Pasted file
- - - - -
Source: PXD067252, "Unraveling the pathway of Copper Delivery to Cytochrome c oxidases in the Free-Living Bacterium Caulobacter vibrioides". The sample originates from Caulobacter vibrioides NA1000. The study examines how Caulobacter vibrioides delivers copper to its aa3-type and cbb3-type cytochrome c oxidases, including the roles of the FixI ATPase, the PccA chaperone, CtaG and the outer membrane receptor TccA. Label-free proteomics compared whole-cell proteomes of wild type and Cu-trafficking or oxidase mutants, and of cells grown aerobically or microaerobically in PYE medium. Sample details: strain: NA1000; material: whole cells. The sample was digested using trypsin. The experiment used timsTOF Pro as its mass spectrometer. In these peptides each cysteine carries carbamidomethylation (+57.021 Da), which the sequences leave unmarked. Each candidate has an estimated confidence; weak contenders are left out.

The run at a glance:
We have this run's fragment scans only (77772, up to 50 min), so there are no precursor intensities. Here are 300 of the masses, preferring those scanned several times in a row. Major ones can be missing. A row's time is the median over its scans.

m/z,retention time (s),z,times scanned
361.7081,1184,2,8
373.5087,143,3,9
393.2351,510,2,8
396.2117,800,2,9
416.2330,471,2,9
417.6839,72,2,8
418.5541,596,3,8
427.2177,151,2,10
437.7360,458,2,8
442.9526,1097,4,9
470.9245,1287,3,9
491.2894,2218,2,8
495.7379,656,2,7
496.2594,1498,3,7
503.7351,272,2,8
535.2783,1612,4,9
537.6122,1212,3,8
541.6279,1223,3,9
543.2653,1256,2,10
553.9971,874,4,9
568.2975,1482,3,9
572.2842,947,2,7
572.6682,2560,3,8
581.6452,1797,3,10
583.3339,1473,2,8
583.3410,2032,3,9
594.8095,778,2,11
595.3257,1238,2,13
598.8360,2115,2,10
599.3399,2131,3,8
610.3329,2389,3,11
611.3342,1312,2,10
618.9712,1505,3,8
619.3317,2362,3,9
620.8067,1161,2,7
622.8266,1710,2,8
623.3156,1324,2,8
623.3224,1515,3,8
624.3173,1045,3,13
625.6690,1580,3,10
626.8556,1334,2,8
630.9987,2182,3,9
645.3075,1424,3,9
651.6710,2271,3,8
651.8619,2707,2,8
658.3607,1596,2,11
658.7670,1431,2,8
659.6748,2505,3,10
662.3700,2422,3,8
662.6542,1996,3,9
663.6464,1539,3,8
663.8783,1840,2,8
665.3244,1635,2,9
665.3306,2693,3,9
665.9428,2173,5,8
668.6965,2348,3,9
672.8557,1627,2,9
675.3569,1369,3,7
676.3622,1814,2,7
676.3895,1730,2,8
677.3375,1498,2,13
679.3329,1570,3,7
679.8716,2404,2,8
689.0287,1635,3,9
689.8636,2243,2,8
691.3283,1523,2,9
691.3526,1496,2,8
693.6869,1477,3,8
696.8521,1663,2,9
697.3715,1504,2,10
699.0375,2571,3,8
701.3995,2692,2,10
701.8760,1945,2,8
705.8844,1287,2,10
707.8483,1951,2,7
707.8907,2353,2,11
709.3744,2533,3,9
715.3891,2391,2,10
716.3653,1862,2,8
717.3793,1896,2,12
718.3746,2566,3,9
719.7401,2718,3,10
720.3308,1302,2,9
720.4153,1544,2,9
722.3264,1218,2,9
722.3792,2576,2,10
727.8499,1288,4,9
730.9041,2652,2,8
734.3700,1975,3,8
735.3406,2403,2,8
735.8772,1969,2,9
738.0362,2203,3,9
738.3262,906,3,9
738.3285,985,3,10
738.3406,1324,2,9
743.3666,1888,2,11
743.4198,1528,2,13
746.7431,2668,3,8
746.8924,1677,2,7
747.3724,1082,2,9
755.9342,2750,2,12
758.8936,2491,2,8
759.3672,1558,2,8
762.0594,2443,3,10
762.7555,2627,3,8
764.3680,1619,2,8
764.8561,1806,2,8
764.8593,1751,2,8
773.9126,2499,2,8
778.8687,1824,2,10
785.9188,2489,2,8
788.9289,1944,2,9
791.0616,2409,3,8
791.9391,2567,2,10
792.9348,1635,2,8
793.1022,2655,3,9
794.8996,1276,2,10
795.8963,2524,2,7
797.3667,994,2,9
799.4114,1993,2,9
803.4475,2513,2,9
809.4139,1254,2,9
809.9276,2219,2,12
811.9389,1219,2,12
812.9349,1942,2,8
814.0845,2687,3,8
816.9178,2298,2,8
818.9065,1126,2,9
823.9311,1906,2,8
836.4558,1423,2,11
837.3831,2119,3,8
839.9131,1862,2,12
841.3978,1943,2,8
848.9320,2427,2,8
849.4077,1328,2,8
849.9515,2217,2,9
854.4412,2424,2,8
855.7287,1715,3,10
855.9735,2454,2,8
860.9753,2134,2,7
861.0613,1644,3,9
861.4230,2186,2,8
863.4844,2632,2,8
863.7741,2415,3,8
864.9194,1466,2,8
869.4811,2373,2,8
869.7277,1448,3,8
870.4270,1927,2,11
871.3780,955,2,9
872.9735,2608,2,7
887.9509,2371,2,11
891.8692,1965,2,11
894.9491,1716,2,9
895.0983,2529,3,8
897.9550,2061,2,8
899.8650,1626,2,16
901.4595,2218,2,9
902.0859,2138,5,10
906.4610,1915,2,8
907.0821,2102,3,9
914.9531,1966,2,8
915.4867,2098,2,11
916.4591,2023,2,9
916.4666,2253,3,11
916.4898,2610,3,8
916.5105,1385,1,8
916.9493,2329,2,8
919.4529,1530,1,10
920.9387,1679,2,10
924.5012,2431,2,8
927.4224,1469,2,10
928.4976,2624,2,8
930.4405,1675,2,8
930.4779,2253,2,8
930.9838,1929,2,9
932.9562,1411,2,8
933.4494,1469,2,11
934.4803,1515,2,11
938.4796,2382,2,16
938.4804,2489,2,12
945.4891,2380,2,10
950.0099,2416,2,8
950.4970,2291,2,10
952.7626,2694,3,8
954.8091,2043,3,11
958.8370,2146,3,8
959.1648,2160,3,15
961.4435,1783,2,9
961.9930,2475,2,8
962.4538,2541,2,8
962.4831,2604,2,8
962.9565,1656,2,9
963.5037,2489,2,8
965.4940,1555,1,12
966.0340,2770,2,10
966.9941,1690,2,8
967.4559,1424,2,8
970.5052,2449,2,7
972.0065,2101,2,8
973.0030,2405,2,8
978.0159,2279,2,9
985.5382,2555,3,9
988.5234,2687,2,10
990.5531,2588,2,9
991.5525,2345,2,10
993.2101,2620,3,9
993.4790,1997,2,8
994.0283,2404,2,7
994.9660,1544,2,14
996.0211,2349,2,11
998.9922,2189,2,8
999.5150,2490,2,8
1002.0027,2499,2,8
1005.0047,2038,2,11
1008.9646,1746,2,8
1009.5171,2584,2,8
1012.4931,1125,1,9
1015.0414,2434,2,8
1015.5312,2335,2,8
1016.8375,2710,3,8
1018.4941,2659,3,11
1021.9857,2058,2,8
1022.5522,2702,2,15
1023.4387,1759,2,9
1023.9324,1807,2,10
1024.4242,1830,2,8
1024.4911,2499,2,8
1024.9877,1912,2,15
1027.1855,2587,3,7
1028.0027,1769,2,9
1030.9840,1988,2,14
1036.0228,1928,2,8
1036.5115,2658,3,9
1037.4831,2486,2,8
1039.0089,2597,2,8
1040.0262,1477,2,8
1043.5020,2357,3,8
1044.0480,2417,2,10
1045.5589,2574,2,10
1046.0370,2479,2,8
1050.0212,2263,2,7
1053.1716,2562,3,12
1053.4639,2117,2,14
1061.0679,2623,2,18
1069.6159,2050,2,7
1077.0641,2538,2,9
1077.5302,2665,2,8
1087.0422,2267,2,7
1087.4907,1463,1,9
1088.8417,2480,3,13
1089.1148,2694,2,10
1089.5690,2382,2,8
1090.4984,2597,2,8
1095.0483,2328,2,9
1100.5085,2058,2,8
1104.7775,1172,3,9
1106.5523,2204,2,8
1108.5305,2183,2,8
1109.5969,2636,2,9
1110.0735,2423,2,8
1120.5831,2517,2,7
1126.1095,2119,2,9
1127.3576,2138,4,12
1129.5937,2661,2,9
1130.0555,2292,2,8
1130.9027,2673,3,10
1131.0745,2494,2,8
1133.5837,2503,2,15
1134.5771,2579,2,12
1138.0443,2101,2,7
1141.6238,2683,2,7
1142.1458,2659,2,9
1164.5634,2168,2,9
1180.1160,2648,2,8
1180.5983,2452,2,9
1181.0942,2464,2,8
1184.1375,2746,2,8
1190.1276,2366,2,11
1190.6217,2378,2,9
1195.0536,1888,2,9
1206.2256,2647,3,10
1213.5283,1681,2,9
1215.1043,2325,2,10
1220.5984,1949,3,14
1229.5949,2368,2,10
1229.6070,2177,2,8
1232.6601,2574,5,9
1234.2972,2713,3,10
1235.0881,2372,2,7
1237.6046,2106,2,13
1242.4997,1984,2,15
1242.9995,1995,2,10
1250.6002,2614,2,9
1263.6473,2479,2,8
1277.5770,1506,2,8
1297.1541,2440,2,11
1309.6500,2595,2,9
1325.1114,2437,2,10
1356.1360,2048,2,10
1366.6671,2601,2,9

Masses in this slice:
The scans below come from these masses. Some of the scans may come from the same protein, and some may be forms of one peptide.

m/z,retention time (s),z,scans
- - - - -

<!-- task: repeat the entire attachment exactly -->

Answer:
Source: PXD067252, "Unraveling the pathway of Copper Delivery to Cytochrome c oxidases in the Free-Living Bacterium Caulobacter vibrioides". The sample originates from Caulobacter vibrioides NA1000. The study examines how Caulobacter vibrioides delivers copper to its aa3-type and cbb3-type cytochrome c oxidases, including the roles of the FixI ATPase, the PccA chaperone, CtaG and the outer membrane receptor TccA. Label-free proteomics compared whole-cell proteomes of wild type and Cu-trafficking or oxidase mutants, and of cells grown aerobically or microaerobically in PYE medium. Sample details: strain: NA1000; material: whole cells. The sample was digested using trypsin. The experiment used timsTOF Pro as its mass spectrometer. In these peptides each cysteine carries carbamidomethylation (+57.021 Da), which the sequences leave unmarked. Each candidate has an estimated confidence; weak contenders are left out.

The run at a glance:
We have this run's fragment scans only (77772, up to 50 min), so there are no precursor intensities. Here are 300 of the masses, preferring those scanned several times in a row. Major ones can be missing. A row's time is the median over its scans.

m/z,retention time (s),z,times scanned
361.7081,1184,2,8
373.5087,143,3,9
393.2351,510,2,8
396.2117,800,2,9
416.2330,471,2,9
417.6839,72,2,8
418.5541,596,3,8
427.2177,151,2,10
437.7360,458,2,8
442.9526,1097,4,9
470.9245,1287,3,9
491.2894,2218,2,8
495.7379,656,2,7
496.2594,1498,3,7
503.7351,272,2,8
535.2783,1612,4,9
537.6122,1212,3,8
541.6279,1223,3,9
543.2653,1256,2,10
553.9971,874,4,9
568.2975,1482,3,9
572.2842,947,2,7
572.6682,2560,3,8
581.6452,1797,3,10
583.3339,1473,2,8
583.3410,2032,3,9
594.8095,778,2,11
595.3257,1238,2,13
598.8360,2115,2,10
599.3399,2131,3,8
610.3329,2389,3,11
611.3342,1312,2,10
618.9712,1505,3,8
619.3317,2362,3,9
620.8067,1161,2,7
622.8266,1710,2,8
623.3156,1324,2,8
623.3224,1515,3,8
624.3173,1045,3,13
625.6690,1580,3,10
626.8556,1334,2,8
630.9987,2182,3,9
645.3075,1424,3,9
651.6710,2271,3,8
651.8619,2707,2,8
658.3607,1596,2,11
658.7670,1431,2,8
659.6748,2505,3,10
662.3700,2422,3,8
662.6542,1996,3,9
663.6464,1539,3,8
663.8783,1840,2,8
665.3244,1635,2,9
665.3306,2693,3,9
665.9428,2173,5,8
668.6965,2348,3,9
672.8557,1627,2,9
675.3569,1369,3,7
676.3622,1814,2,7
676.3895,1730,2,8
677.3375,1498,2,13
679.3329,1570,3,7
679.8716,2404,2,8
689.0287,1635,3,9
689.8636,2243,2,8
691.3283,1523,2,9
691.3526,1496,2,8
693.6869,1477,3,8
696.8521,1663,2,9
697.3715,1504,2,10
699.0375,2571,3,8
701.3995,2692,2,10
701.8760,1945,2,8
705.8844,1287,2,10
707.8483,1951,2,7
707.8907,2353,2,11
709.3744,2533,3,9
715.3891,2391,2,10
716.3653,1862,2,8
717.3793,1896,2,12
718.3746,2566,3,9
719.7401,2718,3,10
720.3308,1302,2,9
720.4153,1544,2,9
722.3264,1218,2,9
722.3792,2576,2,10
727.8499,1288,4,9
730.9041,2652,2,8
734.3700,1975,3,8
735.3406,2403,2,8
735.8772,1969,2,9
738.0362,2203,3,9
738.3262,906,3,9
738.3285,985,3,10
738.3406,1324,2,9
743.3666,1888,2,11
743.4198,1528,2,13
746.7431,2668,3,8
746.8924,1677,2,7
747.3724,1082,2,9
755.9342,2750,2,12
758.8936,2491,2,8
759.3672,1558,2,8
762.0594,2443,3,10
762.7555,2627,3,8
764.3680,1619,2,8
764.8561,1806,2,8
764.8593,1751,2,8
773.9126,2499,2,8
778.8687,1824,2,10
785.9188,2489,2,8
788.9289,1944,2,9
791.0616,2409,3,8
791.9391,2567,2,10
792.9348,1635,2,8
793.1022,2655,3,9
794.8996,1276,2,10
795.8963,2524,2,7
797.3667,994,2,9
799.4114,1993,2,9
803.4475,2513,2,9
809.4139,1254,2,9
809.9276,2219,2,12
811.9389,1219,2,12
812.9349,1942,2,8
814.0845,2687,3,8
816.9178,2298,2,8
818.9065,1126,2,9
823.9311,1906,2,8
836.4558,1423,2,11
837.3831,2119,3,8
839.9131,1862,2,12
841.3978,1943,2,8
848.9320,2427,2,8
849.4077,1328,2,8
849.9515,2217,2,9
854.4412,2424,2,8
855.7287,1715,3,10
855.9735,2454,2,8
860.9753,2134,2,7
861.0613,1644,3,9
861.4230,2186,2,8
863.4844,2632,2,8
863.7741,2415,3,8
864.9194,1466,2,8
869.4811,2373,2,8
869.7277,1448,3,8
870.4270,1927,2,11
871.3780,955,2,9
872.9735,2608,2,7
887.9509,2371,2,11
891.8692,1965,2,11
894.9491,1716,2,9
895.0983,2529,3,8
897.9550,2061,2,8
899.8650,1626,2,16
901.4595,2218,2,9
902.0859,2138,5,10
906.4610,1915,2,8
907.0821,2102,3,9
914.9531,1966,2,8
915.4867,2098,2,11
916.4591,2023,2,9
916.4666,2253,3,11
916.4898,2610,3,8
916.5105,1385,1,8
916.9493,2329,2,8
919.4529,1530,1,10
920.9387,1679,2,10
924.5012,2431,2,8
927.4224,1469,2,10
928.4976,2624,2,8
930.4405,1675,2,8
930.4779,2253,2,8
930.9838,1929,2,9
932.9562,1411,2,8
933.4494,1469,2,11
934.4803,1515,2,11
938.4796,2382,2,16
938.4804,2489,2,12
945.4891,2380,2,10
950.0099,2416,2,8
950.4970,2291,2,10
952.7626,2694,3,8
954.8091,2043,3,11
958.8370,2146,3,8
959.1648,2160,3,15
961.4435,1783,2,9
961.9930,2475,2,8
962.4538,2541,2,8
962.4831,2604,2,8
962.9565,1656,2,9
963.5037,2489,2,8
965.4940,1555,1,12
966.0340,2770,2,10
966.9941,1690,2,8
967.4559,1424,2,8
970.5052,2449,2,7
972.0065,2101,2,8
973.0030,2405,2,8
978.0159,2279,2,9
985.5382,2555,3,9
988.5234,2687,2,10
990.5531,2588,2,9
991.5525,2345,2,10
993.2101,2620,3,9
993.4790,1997,2,8
994.0283,2404,2,7
994.9660,1544,2,14
996.0211,2349,2,11
998.9922,2189,2,8
999.5150,2490,2,8
1002.0027,2499,2,8
1005.0047,2038,2,11
1008.9646,1746,2,8
1009.5171,2584,2,8
1012.4931,1125,1,9
1015.0414,2434,2,8
1015.5312,2335,2,8
1016.8375,2710,3,8
1018.4941,2659,3,11
1021.9857,2058,2,8
1022.5522,2702,2,15
1023.4387,1759,2,9
1023.9324,1807,2,10
1024.4242,1830,2,8
1024.4911,2499,2,8
1024.9877,1912,2,15
1027.1855,2587,3,7
1028.0027,1769,2,9
1030.9840,1988,2,14
1036.0228,1928,2,8
1036.5115,2658,3,9
1037.4831,2486,2,8
1039.0089,2597,2,8
1040.0262,1477,2,8
1043.5020,2357,3,8
1044.0480,2417,2,10
1045.5589,2574,2,10
1046.0370,2479,2,8
1050.0212,2263,2,7
1053.1716,2562,3,12
1053.4639,2117,2,14
1061.0679,2623,2,18
1069.6159,2050,2,7
1077.0641,2538,2,9
1077.5302,2665,2,8
1087.0422,2267,2,7
1087.4907,1463,1,9
1088.8417,2480,3,13
1089.1148,2694,2,10
1089.5690,2382,2,8
1090.4984,2597,2,8
1095.0483,2328,2,9
1100.5085,2058,2,8
1104.7775,1172,3,9
1106.5523,2204,2,8
1108.5305,2183,2,8
1109.5969,2636,2,9
1110.0735,2423,2,8
1120.5831,2517,2,7
1126.1095,2119,2,9
1127.3576,2138,4,12
1129.5937,2661,2,9
1130.0555,2292,2,8
1130.9027,2673,3,10
1131.0745,2494,2,8
1133.5837,2503,2,15
1134.5771,2579,2,12
1138.0443,2101,2,7
1141.6238,2683,2,7
1142.1458,2659,2,9
1164.5634,2168,2,9
1180.1160,2648,2,8
1180.5983,2452,2,9
1181.0942,2464,2,8
1184.1375,2746,2,8
1190.1276,2366,2,11
1190.6217,2378,2,9
1195.0536,1888,2,9
1206.2256,2647,3,10
1213.5283,1681,2,9
1215.1043,2325,2,10
1220.5984,1949,3,14
1229.5949,2368,2,10
1229.6070,2177,2,8
1232.6601,2574,5,9
1234.2972,2713,3,10
1235.0881,2372,2,7
1237.6046,2106,2,13
1242.4997,1984,2,15
1242.9995,1995,2,10
1250.6002,2614,2,9
1263.6473,2479,2,8
1277.5770,1506,2,8
1297.1541,2440,2,11
1309.6500,2595,2,9
1325.1114,2437,2,10
1356.1360,2048,2,10
1366.6671,2601,2,9

Masses in this slice:
The scans below come from these masses. Some of the scans may come from the same protein, and some may be forms of one peptide.

m/z,retention time (s),z,scans